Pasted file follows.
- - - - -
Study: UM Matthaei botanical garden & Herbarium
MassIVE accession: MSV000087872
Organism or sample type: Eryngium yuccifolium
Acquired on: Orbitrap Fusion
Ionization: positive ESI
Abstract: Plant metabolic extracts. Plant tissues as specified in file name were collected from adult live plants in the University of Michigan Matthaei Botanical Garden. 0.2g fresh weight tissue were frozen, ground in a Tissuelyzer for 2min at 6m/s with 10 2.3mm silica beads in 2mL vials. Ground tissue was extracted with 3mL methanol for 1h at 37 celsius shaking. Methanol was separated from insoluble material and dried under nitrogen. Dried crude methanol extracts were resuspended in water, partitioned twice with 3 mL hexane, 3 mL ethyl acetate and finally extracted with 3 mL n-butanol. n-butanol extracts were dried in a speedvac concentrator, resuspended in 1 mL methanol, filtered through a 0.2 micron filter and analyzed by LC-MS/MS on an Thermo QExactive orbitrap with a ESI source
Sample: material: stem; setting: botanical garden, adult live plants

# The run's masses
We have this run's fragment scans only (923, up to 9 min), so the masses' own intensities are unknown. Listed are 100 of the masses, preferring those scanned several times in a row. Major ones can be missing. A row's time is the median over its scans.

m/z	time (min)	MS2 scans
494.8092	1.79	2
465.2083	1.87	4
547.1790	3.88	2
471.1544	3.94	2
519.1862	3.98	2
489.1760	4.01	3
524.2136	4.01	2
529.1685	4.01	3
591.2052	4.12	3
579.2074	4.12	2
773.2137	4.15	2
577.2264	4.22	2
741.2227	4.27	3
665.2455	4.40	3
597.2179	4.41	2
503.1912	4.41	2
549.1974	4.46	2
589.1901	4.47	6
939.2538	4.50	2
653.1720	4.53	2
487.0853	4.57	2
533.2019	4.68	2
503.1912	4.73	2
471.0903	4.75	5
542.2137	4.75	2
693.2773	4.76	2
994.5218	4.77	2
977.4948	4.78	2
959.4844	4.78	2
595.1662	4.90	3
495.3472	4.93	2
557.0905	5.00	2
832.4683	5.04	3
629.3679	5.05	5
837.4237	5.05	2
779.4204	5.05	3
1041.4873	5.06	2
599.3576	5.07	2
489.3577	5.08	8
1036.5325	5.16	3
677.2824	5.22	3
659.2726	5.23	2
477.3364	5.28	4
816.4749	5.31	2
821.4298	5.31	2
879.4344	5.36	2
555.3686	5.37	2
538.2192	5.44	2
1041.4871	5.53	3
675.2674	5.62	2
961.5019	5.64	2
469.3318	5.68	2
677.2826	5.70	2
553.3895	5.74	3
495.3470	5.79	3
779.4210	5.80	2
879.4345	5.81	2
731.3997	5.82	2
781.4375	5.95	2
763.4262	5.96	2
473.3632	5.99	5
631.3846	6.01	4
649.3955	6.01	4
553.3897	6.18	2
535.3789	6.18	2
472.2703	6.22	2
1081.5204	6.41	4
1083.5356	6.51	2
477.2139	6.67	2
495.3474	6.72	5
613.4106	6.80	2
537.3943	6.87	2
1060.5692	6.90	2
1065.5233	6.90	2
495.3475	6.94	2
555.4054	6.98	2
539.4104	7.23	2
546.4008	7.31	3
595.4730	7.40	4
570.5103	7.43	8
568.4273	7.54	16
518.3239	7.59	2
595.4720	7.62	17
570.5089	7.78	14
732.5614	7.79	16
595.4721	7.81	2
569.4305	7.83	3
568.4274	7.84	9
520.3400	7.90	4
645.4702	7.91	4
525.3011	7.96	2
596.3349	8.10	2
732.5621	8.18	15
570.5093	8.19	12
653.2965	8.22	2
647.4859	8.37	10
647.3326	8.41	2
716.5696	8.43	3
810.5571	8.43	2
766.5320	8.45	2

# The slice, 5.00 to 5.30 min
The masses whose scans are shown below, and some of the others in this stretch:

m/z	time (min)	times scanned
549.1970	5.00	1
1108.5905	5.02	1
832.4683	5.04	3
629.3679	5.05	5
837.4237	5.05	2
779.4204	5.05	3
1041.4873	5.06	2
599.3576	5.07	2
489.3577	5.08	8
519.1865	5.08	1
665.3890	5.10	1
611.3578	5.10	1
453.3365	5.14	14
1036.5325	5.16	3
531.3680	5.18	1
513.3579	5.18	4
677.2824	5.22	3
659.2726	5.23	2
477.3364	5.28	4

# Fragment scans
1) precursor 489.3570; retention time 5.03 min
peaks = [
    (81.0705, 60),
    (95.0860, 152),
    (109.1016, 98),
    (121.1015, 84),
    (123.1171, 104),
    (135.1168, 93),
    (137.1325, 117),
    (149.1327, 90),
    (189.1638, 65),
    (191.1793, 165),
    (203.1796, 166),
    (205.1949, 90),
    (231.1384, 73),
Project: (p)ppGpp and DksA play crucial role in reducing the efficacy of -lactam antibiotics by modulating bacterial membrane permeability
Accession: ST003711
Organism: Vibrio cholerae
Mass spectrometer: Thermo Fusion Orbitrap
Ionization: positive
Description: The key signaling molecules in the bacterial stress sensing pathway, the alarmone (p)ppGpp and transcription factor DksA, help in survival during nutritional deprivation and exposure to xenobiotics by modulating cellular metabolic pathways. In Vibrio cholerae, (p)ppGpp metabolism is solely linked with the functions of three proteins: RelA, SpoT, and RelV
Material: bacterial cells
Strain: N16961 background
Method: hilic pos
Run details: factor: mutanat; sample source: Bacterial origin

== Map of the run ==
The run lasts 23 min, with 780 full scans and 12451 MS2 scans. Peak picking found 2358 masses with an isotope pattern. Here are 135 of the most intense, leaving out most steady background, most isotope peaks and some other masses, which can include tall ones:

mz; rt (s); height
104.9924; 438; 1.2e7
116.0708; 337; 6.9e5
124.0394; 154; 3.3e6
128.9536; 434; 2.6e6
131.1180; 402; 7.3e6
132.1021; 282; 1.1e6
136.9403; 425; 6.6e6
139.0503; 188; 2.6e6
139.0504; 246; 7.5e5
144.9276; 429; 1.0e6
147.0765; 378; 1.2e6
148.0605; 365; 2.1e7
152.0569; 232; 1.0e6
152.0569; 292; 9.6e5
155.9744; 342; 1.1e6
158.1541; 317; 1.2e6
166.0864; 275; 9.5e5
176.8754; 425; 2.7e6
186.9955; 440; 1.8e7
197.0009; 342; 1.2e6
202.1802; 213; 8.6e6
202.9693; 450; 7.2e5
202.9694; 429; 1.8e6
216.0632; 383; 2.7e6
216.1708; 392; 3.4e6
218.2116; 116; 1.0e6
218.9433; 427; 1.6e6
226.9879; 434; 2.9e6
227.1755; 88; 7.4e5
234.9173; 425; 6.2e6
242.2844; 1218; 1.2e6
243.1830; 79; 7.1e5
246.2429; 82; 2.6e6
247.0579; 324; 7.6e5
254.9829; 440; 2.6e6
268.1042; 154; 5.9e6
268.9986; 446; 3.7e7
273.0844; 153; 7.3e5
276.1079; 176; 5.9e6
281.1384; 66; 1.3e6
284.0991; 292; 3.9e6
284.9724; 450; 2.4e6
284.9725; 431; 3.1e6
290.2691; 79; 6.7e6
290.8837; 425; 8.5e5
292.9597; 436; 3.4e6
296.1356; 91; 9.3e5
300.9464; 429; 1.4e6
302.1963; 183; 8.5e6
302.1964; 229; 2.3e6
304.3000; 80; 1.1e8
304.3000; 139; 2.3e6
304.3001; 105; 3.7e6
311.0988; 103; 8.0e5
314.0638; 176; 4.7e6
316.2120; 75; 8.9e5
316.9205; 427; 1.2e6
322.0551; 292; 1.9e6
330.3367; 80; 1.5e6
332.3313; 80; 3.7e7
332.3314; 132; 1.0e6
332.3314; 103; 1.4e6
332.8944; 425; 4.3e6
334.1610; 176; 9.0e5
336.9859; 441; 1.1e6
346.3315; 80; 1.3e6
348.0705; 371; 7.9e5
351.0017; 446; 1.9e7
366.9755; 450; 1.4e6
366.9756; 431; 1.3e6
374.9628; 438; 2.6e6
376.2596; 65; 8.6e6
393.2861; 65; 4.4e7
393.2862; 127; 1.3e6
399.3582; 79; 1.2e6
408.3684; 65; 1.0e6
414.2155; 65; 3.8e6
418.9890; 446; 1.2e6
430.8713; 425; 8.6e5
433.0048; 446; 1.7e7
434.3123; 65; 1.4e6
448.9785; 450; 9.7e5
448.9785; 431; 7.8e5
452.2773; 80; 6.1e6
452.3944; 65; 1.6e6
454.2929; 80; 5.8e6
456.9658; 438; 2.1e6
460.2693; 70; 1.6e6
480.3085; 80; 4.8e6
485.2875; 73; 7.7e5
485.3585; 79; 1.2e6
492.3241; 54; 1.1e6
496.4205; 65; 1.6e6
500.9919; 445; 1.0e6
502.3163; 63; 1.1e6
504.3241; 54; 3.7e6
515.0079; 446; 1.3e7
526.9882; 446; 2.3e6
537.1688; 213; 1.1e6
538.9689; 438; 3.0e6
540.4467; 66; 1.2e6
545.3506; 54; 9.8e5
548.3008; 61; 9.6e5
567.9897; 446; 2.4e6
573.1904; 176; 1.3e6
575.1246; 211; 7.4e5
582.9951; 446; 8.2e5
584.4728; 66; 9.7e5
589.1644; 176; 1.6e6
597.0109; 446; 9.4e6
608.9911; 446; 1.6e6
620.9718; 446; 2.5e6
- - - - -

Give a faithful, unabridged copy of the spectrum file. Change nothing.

Study: UM Matthaei botanical garden & Herbarium
MassIVE accession: MSV000087872
Organism or sample type: Eryngium yuccifolium
Acquired on: Orbitrap Fusion
Ionization: positive ESI
Abstract: Plant metabolic extracts. Plant tissues as specified in file name were collected from adult live plants in the University of Michigan Matthaei Botanical Garden. 0.2g fresh weight tissue were frozen, ground in a Tissuelyzer for 2min at 6m/s with 10 2.3mm silica beads in 2mL vials. Ground tissue was extracted with 3mL methanol for 1h at 37 celsius shaking. Methanol was separated from insoluble material and dried under nitrogen. Dried crude methanol extracts were resuspended in water, partitioned twice with 3 mL hexane, 3 mL ethyl acetate and finally extracted with 3 mL n-butanol. n-butanol extracts were dried in a speedvac concentrator, resuspended in 1 mL methanol, filtered through a 0.2 micron filter and analyzed by LC-MS/MS on an Thermo QExactive orbitrap with a ESI source
Sample: material: stem; setting: botanical garden, adult live plants

# The run's masses
We have this run's fragment scans only (923, up to 9 min), so the masses' own intensities are unknown. Listed are 100 of the masses, preferring those scanned several times in a row. Major ones can be missing. A row's time is the median over its scans.

m/z	time (min)	MS2 scans
494.8092	1.79	2
465.2083	1.87	4
547.1790	3.88	2
471.1544	3.94	2
519.1862	3.98	2
489.1760	4.01	3
524.2136	4.01	2
529.1685	4.01	3
591.2052	4.12	3
579.2074	4.12	2
773.2137	4.15	2
577.2264	4.22	2
741.2227	4.27	3
665.2455	4.40	3
597.2179	4.41	2
503.1912	4.41	2
549.1974	4.46	2
589.1901	4.47	6
939.2538	4.50	2
653.1720	4.53	2
487.0853	4.57	2
533.2019	4.68	2
503.1912	4.73	2
471.0903	4.75	5
542.2137	4.75	2
693.2773	4.76	2
994.5218	4.77	2
977.4948	4.78	2
959.4844	4.78	2
595.1662	4.90	3
495.3472	4.93	2
557.0905	5.00	2
832.4683	5.04	3
629.3679	5.05	5
837.4237	5.05	2
779.4204	5.05	3
1041.4873	5.06	2
599.3576	5.07	2
489.3577	5.08	8
1036.5325	5.16	3
677.2824	5.22	3
659.2726	5.23	2
477.3364	5.28	4
816.4749	5.31	2
821.4298	5.31	2
879.4344	5.36	2
555.3686	5.37	2
538.2192	5.44	2
1041.4871	5.53	3
675.2674	5.62	2
961.5019	5.64	2
469.3318	5.68	2
677.2826	5.70	2
553.3895	5.74	3
495.3470	5.79	3
779.4210	5.80	2
879.4345	5.81	2
731.3997	5.82	2
781.4375	5.95	2
763.4262	5.96	2
473.3632	5.99	5
631.3846	6.01	4
649.3955	6.01	4
553.3897	6.18	2
535.3789	6.18	2
472.2703	6.22	2
1081.5204	6.41	4
1083.5356	6.51	2
477.2139	6.67	2
495.3474	6.72	5
613.4106	6.80	2
537.3943	6.87	2
1060.5692	6.90	2
1065.5233	6.90	2
495.3475	6.94	2
555.4054	6.98	2
539.4104	7.23	2
546.4008	7.31	3
595.4730	7.40	4
570.5103	7.43	8
568.4273	7.54	16
518.3239	7.59	2
595.4720	7.62	17
570.5089	7.78	14
732.5614	7.79	16
595.4721	7.81	2
569.4305	7.83	3
568.4274	7.84	9
520.3400	7.90	4
645.4702	7.91	4
525.3011	7.96	2
596.3349	8.10	2
732.5621	8.18	15
570.5093	8.19	12
653.2965	8.22	2
647.4859	8.37	10
647.3326	8.41	2
716.5696	8.43	3
810.5571	8.43	2
766.5320	8.45	2

# The slice, 5.00 to 5.30 min
The masses whose scans are shown below, and some of the others in this stretch:

m/z	time (min)	times scanned
549.1970	5.00	1
1108.5905	5.02	1
832.4683	5.04	3
629.3679	5.05	5
837.4237	5.05	2
779.4204	5.05	3
1041.4873	5.06	2
599.3576	5.07	2
489.3577	5.08	8
519.1865	5.08	1
665.3890	5.10	1
611.3578	5.10	1
453.3365	5.14	14
1036.5325	5.16	3
531.3680	5.18	1
513.3579	5.18	4
677.2824	5.22	3
659.2726	5.23	2
477.3364	5.28	4

# Fragment scans
1) precursor 489.3570; retention time 5.03 min
peaks = [
    (81.0705, 60),
    (95.0860, 152),
    (109.1016, 98),
    (121.1015, 84),
    (123.1171, 104),
    (135.1168, 93),
    (137.1325, 117),
    (149.1327, 90),
    (189.1638, 65),
    (191.1793, 165),
    (203.1796, 166),
    (205.1949, 90),
    (231.1384, 73),
Project: (p)ppGpp and DksA play crucial role in reducing the efficacy of -lactam antibiotics by modulating bacterial membrane permeability
Accession: ST003711
Organism: Vibrio cholerae
Mass spectrometer: Thermo Fusion Orbitrap
Ionization: positive
Description: The key signaling molecules in the bacterial stress sensing pathway, the alarmone (p)ppGpp and transcription factor DksA, help in survival during nutritional deprivation and exposure to xenobiotics by modulating cellular metabolic pathways. In Vibrio cholerae, (p)ppGpp metabolism is solely linked with the functions of three proteins: RelA, SpoT, and RelV
Material: bacterial cells
Strain: N16961 background
Method: hilic pos
Run details: factor: mutanat; sample source: Bacterial origin

== Map of the run ==
The run lasts 23 min, with 780 full scans and 12451 MS2 scans. Peak picking found 2358 masses with an isotope pattern. Here are 135 of the most intense, leaving out most steady background, most isotope peaks and some other masses, which can include tall ones:

mz; rt (s); height
104.9924; 438; 1.2e7
116.0708; 337; 6.9e5
124.0394; 154; 3.3e6
128.9536; 434; 2.6e6
131.1180; 402; 7.3e6
132.1021; 282; 1.1e6
136.9403; 425; 6.6e6
139.0503; 188; 2.6e6
139.0504; 246; 7.5e5
144.9276; 429; 1.0e6
147.0765; 378; 1.2e6
148.0605; 365; 2.1e7
152.0569; 232; 1.0e6
152.0569; 292; 9.6e5
155.9744; 342; 1.1e6
158.1541; 317; 1.2e6
166.0864; 275; 9.5e5
176.8754; 425; 2.7e6
186.9955; 440; 1.8e7
197.0009; 342; 1.2e6
202.1802; 213; 8.6e6
202.9693; 450; 7.2e5
202.9694; 429; 1.8e6
216.0632; 383; 2.7e6
216.1708; 392; 3.4e6
218.2116; 116; 1.0e6
218.9433; 427; 1.6e6
226.9879; 434; 2.9e6
227.1755; 88; 7.4e5
234.9173; 425; 6.2e6
242.2844; 1218; 1.2e6
243.1830; 79; 7.1e5
246.2429; 82; 2.6e6
247.0579; 324; 7.6e5
254.9829; 440; 2.6e6
268.1042; 154; 5.9e6
268.9986; 446; 3.7e7
273.0844; 153; 7.3e5
276.1079; 176; 5.9e6
281.1384; 66; 1.3e6
284.0991; 292; 3.9e6
284.9724; 450; 2.4e6
284.9725; 431; 3.1e6
290.2691; 79; 6.7e6
290.8837; 425; 8.5e5
292.9597; 436; 3.4e6
296.1356; 91; 9.3e5
300.9464; 429; 1.4e6
302.1963; 183; 8.5e6
302.1964; 229; 2.3e6
304.3000; 80; 1.1e8
304.3000; 139; 2.3e6
304.3001; 105; 3.7e6
311.0988; 103; 8.0e5
314.0638; 176; 4.7e6
316.2120; 75; 8.9e5
316.9205; 427; 1.2e6
322.0551; 292; 1.9e6
330.3367; 80; 1.5e6
332.3313; 80; 3.7e7
332.3314; 132; 1.0e6
332.3314; 103; 1.4e6
332.8944; 425; 4.3e6
334.1610; 176; 9.0e5
336.9859; 441; 1.1e6
346.3315; 80; 1.3e6
348.0705; 371; 7.9e5
351.0017; 446; 1.9e7
366.9755; 450; 1.4e6
366.9756; 431; 1.3e6
374.9628; 438; 2.6e6
376.2596; 65; 8.6e6
393.2861; 65; 4.4e7
393.2862; 127; 1.3e6
399.3582; 79; 1.2e6
408.3684; 65; 1.0e6
414.2155; 65; 3.8e6
418.9890; 446; 1.2e6
430.8713; 425; 8.6e5
433.0048; 446; 1.7e7
434.3123; 65; 1.4e6
448.9785; 450; 9.7e5
448.9785; 431; 7.8e5
452.2773; 80; 6.1e6
452.3944; 65; 1.6e6
454.2929; 80; 5.8e6
456.9658; 438; 2.1e6
460.2693; 70; 1.6e6
480.3085; 80; 4.8e6
485.2875; 73; 7.7e5
485.3585; 79; 1.2e6
492.3241; 54; 1.1e6
496.4205; 65; 1.6e6
500.9919; 445; 1.0e6
502.3163; 63; 1.1e6
504.3241; 54; 3.7e6
515.0079; 446; 1.3e7
526.9882; 446; 2.3e6
537.1688; 213; 1.1e6
538.9689; 438; 3.0e6
540.4467; 66; 1.2e6
545.3506; 54; 9.8e5
548.3008; 61; 9.6e5
567.9897; 446; 2.4e6
573.1904; 176; 1.3e6
575.1246; 211; 7.4e5
582.9951; 446; 8.2e5
584.4728; 66; 9.7e5
589.1644; 176; 1.6e6
597.0109; 446; 9.4e6
608.9911; 446; 1.6e6
620.9718; 446; 2.5e6